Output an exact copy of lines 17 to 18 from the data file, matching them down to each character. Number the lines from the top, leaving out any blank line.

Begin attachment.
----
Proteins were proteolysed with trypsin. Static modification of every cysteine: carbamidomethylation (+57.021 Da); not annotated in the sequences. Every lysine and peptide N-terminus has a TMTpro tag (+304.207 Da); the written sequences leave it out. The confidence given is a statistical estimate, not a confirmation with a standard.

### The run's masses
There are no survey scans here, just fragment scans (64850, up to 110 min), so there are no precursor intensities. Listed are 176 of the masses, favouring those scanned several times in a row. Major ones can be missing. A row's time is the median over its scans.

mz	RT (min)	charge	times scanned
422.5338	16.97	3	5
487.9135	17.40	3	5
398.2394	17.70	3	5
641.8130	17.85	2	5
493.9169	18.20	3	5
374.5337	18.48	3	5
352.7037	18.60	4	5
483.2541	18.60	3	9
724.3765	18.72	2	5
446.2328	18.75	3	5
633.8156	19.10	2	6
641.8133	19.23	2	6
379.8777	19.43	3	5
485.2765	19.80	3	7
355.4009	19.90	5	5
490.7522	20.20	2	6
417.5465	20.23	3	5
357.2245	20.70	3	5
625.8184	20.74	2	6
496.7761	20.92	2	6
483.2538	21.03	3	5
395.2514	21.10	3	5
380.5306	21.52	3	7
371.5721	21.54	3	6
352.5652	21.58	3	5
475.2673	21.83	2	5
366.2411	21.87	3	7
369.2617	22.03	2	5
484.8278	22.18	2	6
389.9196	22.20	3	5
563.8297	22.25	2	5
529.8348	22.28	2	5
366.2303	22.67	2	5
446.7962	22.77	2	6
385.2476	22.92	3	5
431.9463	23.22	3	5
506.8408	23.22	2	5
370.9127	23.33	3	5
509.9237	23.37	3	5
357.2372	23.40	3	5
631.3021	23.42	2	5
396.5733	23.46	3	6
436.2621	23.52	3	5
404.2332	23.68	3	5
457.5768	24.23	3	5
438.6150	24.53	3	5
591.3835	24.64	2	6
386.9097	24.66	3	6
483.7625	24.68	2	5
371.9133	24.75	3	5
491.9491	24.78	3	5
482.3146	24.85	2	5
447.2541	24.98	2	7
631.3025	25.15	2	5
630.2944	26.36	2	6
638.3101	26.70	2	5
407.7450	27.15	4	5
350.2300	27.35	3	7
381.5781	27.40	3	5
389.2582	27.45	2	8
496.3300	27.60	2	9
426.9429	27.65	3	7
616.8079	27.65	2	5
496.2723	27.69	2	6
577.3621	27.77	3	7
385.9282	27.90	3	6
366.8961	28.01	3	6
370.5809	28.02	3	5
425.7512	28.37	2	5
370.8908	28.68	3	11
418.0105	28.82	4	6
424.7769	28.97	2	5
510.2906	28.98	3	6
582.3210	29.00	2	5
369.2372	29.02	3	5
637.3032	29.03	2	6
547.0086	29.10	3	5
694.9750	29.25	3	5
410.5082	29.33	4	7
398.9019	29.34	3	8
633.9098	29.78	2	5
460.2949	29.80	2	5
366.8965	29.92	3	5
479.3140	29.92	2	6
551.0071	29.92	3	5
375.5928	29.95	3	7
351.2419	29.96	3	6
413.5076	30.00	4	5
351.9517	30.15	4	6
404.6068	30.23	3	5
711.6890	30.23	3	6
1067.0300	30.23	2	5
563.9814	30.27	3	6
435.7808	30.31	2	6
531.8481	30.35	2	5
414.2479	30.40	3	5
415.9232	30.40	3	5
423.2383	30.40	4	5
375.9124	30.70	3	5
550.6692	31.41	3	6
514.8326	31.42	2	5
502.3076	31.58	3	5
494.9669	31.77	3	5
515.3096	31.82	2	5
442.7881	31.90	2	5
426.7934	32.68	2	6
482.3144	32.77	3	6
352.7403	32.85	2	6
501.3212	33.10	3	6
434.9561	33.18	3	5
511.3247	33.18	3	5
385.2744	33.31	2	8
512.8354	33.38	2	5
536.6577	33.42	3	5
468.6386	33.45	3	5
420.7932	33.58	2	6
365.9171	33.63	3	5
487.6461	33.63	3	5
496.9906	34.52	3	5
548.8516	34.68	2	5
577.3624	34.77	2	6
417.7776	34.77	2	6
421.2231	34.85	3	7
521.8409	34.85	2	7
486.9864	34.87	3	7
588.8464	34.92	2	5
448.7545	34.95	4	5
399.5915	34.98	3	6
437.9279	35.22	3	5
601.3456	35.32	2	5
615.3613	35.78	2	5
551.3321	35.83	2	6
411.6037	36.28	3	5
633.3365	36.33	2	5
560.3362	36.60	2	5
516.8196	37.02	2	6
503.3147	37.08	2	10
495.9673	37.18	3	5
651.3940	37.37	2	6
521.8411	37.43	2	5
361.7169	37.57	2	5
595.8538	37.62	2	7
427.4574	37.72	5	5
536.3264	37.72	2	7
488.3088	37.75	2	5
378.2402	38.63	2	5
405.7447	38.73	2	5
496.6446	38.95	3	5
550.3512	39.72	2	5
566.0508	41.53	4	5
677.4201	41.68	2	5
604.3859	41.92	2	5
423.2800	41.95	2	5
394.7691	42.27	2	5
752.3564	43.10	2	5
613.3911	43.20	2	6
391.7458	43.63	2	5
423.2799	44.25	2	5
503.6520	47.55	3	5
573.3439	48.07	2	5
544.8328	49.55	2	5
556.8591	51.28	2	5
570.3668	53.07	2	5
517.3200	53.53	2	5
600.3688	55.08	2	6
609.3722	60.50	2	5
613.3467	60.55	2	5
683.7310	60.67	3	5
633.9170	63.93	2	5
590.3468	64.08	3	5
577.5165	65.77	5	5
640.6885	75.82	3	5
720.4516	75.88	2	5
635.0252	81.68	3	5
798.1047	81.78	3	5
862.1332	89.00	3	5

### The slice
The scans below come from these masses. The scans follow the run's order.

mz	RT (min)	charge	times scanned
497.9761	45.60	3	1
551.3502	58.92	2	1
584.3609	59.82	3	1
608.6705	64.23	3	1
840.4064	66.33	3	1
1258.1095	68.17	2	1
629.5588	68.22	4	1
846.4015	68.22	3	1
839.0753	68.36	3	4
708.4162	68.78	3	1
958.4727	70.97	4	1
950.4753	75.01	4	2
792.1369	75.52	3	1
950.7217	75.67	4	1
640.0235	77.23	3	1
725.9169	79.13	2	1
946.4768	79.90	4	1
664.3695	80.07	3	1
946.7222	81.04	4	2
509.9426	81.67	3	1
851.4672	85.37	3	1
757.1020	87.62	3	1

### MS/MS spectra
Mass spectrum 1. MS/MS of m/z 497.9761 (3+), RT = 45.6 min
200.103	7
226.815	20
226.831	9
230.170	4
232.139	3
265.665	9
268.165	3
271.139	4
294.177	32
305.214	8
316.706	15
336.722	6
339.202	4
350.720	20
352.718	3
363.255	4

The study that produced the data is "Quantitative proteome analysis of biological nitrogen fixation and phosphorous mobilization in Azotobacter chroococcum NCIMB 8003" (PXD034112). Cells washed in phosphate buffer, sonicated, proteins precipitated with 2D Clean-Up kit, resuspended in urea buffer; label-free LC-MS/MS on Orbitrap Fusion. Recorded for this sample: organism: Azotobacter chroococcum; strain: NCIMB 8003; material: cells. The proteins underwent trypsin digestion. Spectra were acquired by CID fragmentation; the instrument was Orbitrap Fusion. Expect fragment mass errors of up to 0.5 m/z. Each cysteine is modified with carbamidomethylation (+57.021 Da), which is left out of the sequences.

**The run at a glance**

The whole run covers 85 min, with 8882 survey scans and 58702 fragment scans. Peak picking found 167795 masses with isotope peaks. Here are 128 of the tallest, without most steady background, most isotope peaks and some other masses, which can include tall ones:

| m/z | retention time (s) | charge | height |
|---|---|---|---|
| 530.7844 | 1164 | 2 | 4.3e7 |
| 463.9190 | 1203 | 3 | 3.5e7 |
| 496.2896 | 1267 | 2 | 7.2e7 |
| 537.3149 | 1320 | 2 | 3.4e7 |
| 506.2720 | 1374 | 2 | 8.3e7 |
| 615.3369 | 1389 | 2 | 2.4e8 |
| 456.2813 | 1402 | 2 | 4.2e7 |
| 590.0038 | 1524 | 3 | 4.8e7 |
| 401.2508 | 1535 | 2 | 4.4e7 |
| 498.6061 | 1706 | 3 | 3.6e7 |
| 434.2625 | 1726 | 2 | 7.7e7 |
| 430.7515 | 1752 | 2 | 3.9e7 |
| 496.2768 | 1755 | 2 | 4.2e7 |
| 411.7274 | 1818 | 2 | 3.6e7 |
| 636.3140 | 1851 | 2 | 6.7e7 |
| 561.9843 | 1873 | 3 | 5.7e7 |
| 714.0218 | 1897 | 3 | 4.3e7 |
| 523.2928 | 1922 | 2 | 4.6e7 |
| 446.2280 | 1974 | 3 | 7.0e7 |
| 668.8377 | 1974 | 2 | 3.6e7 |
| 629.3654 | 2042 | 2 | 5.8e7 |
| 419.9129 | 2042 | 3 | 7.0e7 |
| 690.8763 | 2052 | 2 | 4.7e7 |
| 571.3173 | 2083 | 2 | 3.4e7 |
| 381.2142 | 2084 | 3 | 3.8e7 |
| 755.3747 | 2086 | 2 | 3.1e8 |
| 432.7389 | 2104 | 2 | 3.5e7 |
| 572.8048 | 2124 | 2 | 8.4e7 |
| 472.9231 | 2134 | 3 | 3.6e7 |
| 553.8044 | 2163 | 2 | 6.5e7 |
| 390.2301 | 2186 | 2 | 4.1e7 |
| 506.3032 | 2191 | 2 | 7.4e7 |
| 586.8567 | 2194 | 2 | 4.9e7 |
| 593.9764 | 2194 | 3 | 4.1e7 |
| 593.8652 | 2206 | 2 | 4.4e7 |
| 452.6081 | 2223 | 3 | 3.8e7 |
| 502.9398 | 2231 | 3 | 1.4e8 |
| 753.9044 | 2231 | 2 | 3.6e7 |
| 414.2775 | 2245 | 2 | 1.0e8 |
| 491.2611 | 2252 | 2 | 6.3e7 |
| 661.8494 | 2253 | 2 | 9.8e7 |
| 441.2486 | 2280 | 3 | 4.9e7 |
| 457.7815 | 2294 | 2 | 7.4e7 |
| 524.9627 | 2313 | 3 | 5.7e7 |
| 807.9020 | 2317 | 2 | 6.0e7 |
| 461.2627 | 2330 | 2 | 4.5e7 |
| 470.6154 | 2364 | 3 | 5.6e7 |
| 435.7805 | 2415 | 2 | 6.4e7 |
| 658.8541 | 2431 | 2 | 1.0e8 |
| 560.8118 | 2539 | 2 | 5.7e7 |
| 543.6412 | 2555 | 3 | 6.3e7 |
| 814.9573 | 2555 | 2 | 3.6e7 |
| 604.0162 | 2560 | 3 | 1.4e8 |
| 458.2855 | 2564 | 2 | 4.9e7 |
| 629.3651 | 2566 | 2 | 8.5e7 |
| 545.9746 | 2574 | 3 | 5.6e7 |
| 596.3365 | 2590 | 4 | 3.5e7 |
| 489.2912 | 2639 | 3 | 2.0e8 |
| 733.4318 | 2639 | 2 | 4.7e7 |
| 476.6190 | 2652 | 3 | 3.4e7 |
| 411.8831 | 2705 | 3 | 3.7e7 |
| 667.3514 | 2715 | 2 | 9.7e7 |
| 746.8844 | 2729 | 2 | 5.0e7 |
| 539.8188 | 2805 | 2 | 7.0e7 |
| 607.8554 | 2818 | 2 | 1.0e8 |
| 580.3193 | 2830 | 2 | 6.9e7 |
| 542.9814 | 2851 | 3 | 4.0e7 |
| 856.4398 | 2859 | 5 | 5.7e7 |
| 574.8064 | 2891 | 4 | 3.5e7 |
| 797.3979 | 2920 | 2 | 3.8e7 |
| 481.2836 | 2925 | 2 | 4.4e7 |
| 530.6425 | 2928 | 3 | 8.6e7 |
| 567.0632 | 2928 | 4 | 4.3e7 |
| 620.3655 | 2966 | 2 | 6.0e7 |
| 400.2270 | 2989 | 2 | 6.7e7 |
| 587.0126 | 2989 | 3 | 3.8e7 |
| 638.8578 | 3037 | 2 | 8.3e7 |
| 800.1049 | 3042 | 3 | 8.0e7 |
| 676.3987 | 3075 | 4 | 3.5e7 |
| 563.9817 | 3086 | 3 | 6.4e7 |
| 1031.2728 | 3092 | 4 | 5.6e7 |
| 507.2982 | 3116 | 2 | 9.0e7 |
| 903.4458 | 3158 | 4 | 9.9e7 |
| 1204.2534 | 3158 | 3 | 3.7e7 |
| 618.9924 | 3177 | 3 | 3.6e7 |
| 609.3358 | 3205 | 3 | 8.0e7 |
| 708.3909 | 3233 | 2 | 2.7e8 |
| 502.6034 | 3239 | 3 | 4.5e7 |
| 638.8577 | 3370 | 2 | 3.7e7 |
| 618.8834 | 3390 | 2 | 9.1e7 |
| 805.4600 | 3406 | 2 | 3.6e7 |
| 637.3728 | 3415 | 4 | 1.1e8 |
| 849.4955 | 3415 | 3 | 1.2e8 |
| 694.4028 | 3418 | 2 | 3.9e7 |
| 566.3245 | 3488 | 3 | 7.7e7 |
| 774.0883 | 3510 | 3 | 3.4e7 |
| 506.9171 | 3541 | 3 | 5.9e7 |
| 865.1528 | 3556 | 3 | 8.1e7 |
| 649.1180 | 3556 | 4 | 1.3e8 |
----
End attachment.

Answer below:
379.8777	19.43	3	5
485.2765	19.80	3	7